For instance, while I was sitting in on the Court of Appeal yesterday there was the case of a man convicted of affray for holding a hunting knife to the throat of one of a group of youths who had suggested his friend’s ears were manifestly excessive in size. The Recorder had imposed a prison sentence of 12 months (despite a pre-sentence report recommending probation). A terrifyingly severe-looking judge called Sir Paul Kennedy read out a two-minute judgment saying they agreed “those who hold knives to the throats” of people should “expect to spend a period in custody,” but had decided 12 months was too long and were substituting a sentence of 6 months. They didn’t even articulate a reason why the Recorder’s sentence was “manifestly excessive.” Rather, the prison term they plucked out of the air simply differed from the one the Recorder imposed. (And frequently sentencing *is* little more than plucking figures out of the air – hence the historical US practice.)

    The “manifestly excessive” test is still there in name, but essentially what the Court of Appeal seem to do frequently is simply to re-sentence the appellant and override the judge’s discretion. It certainly does not mean the lower judge was “wrong” in any meaningful sense.

  15. Hey Solemniser…ah….got-chaaso the US is relevant after all?


    When you say “sitting in on the court of appeal” – you mean “sitting in on a seat at the bag munching my crisps ‘cos I had nothing better to do…for the day…”


  16. I don’t think their Lordships would take very kindly to muching crisps in the gallery …

    Yes, the US is relevant to draw comparisons with. On the other foot, Justice Breyer specifically referred to the UK’s system of review for “manifest excessiveness” in oral argument in United States v. Booker, where the federal sentencing guidelines were made advisory-only and the Court of Appeals told to review sentences for overall “reasonableness” in future (rather than compliance with the guidelines).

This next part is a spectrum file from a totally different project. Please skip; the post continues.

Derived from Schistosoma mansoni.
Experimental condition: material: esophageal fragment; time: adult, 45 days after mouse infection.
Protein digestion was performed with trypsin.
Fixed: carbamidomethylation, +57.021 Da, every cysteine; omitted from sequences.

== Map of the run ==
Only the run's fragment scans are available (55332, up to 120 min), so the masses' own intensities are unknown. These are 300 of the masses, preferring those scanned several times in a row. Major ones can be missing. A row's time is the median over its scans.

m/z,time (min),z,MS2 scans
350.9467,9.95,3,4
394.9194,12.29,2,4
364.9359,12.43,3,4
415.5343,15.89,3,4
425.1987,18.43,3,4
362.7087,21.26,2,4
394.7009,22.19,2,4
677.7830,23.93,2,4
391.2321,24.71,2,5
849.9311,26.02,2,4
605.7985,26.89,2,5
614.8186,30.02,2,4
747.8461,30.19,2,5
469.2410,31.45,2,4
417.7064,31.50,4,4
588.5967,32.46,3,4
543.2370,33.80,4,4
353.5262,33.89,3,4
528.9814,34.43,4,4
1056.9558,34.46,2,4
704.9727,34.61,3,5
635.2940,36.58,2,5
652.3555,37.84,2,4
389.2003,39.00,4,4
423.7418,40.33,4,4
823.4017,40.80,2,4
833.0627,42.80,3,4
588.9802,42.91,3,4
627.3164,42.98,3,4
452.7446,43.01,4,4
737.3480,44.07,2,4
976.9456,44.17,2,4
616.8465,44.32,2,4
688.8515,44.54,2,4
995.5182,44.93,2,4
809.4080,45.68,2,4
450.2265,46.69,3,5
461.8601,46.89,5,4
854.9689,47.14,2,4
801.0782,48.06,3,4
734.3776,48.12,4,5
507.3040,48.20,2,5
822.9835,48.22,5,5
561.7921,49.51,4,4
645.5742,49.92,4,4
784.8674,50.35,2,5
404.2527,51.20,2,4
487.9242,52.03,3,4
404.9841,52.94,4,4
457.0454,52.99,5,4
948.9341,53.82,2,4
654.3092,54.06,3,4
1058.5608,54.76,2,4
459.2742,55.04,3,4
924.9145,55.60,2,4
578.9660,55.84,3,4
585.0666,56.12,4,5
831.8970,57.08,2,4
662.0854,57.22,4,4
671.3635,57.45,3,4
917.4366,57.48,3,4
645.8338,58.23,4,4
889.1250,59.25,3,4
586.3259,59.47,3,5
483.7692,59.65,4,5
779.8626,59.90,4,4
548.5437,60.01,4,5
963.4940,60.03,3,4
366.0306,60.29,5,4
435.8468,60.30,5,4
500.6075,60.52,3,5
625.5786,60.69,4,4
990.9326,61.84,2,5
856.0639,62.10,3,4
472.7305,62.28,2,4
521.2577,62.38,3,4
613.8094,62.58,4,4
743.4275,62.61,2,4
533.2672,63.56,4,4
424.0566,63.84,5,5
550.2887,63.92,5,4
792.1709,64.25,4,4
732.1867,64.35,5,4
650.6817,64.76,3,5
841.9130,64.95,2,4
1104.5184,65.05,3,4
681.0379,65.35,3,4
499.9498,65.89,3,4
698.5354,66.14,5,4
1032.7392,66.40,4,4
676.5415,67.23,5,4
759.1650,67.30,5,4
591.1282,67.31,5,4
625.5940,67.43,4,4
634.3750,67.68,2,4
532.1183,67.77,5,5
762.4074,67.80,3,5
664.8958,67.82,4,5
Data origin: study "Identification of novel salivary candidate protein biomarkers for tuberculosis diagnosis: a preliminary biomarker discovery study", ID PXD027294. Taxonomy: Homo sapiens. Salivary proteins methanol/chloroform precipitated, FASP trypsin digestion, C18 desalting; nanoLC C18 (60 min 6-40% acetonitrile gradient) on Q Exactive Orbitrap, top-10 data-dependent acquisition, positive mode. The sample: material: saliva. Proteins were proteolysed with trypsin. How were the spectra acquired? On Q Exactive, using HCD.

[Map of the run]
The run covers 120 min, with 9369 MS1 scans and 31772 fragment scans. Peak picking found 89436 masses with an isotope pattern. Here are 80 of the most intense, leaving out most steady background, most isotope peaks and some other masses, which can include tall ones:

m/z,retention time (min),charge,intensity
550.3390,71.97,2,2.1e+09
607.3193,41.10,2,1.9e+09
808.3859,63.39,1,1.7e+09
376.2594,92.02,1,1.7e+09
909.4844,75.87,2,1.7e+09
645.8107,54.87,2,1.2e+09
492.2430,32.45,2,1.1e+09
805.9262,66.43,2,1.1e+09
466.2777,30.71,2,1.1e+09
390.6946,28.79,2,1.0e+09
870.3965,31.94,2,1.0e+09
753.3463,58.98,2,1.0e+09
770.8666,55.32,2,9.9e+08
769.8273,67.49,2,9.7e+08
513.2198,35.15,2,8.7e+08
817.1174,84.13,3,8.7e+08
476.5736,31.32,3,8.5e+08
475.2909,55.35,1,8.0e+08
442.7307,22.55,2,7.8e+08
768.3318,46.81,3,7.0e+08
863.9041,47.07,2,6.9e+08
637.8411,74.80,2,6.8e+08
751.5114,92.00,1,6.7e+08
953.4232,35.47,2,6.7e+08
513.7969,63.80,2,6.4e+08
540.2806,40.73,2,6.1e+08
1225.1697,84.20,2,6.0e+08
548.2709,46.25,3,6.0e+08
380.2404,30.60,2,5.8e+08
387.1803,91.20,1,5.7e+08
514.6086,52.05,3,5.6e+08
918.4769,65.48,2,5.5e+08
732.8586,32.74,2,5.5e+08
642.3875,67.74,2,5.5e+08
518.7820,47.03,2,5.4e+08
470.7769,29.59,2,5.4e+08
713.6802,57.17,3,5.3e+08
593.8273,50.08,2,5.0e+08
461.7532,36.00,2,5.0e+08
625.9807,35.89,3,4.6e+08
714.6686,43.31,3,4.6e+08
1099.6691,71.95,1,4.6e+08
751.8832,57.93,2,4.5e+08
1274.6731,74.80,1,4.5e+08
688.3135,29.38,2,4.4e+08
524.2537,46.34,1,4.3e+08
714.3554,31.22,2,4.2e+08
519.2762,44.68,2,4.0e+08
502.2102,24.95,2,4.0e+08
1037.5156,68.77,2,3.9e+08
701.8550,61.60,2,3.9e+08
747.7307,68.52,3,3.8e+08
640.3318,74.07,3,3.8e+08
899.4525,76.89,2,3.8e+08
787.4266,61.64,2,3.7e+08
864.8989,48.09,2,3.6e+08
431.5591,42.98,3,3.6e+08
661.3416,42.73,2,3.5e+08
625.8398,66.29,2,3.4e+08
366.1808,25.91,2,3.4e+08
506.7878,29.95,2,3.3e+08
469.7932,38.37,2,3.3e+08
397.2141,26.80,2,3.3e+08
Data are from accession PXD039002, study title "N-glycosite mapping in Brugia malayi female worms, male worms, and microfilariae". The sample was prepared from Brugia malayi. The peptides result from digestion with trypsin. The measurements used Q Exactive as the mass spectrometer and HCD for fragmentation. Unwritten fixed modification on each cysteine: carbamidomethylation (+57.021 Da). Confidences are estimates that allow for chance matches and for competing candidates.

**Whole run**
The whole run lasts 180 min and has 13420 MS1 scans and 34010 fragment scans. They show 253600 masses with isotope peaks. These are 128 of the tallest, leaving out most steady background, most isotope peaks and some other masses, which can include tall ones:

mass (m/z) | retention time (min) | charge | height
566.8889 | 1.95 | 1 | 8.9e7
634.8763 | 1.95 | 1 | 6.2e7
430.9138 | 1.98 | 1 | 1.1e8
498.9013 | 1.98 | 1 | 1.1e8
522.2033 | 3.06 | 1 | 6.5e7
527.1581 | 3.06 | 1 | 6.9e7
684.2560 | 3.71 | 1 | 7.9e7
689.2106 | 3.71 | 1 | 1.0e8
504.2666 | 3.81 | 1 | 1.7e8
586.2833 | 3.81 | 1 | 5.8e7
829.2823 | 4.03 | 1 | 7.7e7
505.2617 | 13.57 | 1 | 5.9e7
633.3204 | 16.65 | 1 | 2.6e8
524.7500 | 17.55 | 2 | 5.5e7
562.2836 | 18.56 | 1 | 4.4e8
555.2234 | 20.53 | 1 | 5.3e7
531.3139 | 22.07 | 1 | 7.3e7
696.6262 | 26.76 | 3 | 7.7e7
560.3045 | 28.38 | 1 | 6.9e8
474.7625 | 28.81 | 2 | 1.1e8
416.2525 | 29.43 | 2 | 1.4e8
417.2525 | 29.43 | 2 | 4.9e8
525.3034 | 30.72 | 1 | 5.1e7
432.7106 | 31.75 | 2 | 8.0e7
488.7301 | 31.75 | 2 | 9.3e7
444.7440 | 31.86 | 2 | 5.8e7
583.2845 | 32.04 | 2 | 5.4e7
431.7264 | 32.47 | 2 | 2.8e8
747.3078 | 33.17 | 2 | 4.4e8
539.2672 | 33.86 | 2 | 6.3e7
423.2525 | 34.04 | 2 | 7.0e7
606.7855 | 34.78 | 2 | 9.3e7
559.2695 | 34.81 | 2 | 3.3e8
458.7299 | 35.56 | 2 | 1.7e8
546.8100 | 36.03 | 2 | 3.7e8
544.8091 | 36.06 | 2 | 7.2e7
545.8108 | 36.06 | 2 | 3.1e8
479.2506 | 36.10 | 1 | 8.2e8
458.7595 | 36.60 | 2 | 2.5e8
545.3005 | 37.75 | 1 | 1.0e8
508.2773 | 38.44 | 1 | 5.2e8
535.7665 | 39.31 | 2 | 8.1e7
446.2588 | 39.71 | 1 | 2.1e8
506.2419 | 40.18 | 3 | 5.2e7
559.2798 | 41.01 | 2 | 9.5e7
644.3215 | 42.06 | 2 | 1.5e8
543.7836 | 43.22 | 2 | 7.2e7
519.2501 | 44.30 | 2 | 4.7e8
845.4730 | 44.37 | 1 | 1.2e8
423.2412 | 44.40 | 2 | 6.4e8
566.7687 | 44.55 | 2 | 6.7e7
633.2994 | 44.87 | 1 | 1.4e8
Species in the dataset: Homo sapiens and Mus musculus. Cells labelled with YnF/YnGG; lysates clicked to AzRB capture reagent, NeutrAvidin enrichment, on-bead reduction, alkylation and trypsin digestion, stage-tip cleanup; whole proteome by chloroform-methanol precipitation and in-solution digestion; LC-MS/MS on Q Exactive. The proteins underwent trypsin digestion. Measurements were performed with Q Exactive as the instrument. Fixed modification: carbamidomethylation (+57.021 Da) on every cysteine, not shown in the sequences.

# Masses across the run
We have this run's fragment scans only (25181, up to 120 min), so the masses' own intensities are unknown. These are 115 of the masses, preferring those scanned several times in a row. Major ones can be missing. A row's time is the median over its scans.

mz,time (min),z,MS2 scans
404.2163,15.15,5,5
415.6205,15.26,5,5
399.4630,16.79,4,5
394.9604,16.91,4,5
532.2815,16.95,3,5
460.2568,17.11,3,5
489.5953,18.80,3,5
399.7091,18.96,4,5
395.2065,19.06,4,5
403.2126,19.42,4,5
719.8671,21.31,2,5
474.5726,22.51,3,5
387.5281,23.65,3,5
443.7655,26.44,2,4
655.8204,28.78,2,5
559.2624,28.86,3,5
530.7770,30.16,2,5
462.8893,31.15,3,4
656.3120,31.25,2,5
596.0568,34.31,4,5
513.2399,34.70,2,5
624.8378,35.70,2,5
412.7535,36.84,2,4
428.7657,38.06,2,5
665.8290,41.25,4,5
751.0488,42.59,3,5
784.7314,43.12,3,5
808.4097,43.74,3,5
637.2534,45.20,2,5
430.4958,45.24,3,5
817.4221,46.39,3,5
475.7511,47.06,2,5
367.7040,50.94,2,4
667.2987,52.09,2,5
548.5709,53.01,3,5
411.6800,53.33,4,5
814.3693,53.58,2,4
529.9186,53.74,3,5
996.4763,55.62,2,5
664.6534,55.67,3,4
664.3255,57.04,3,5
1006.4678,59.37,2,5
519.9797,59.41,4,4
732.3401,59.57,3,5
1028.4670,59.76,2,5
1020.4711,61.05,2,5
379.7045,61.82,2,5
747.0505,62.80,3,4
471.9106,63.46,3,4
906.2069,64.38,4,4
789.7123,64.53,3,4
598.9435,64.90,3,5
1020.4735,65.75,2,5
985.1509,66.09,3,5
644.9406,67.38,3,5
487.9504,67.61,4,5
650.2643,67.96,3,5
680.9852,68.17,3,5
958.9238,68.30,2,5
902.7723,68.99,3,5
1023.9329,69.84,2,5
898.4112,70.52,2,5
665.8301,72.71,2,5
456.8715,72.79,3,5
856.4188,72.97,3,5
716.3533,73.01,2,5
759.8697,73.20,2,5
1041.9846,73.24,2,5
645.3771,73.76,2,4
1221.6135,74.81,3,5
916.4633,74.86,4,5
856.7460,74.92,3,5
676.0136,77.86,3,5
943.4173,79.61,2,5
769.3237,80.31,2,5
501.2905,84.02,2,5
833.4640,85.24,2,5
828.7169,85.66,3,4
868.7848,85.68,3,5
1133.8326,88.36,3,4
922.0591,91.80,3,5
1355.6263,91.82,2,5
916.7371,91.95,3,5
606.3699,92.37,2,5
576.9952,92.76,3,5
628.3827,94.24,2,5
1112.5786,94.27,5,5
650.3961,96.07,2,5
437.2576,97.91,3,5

The concern at the moment seems to be that in reality, the Court of Appeal actually routinely substitutes its own judgment for that of the sentencing judge, as opposed to reigning in manifest excessiveness.

    Another case I saw, incidentally, was an appeal by way of case stated from the Crown Court on appeal from the magistrates. The judge had specifically welcomed guidance from a higher court on the matter at issue. So assuming they even find out (which I am not sure is too likely), it simply is not true that an appeal constitutes some sort of insult.

  17. Hey Simone – P sees that you have joined another set – 42 Bedford Row? I know one of the geezers in that set quite well.

    Good luck.

    Though I didnt know they did crime!!

  18. I thought I left a post here – perhaps it was the product of a febrile imagination! I’m considering application to 42BR, they strike me as a Very Nice Set – whether or not they will have me is, of course, a matter of some speculation!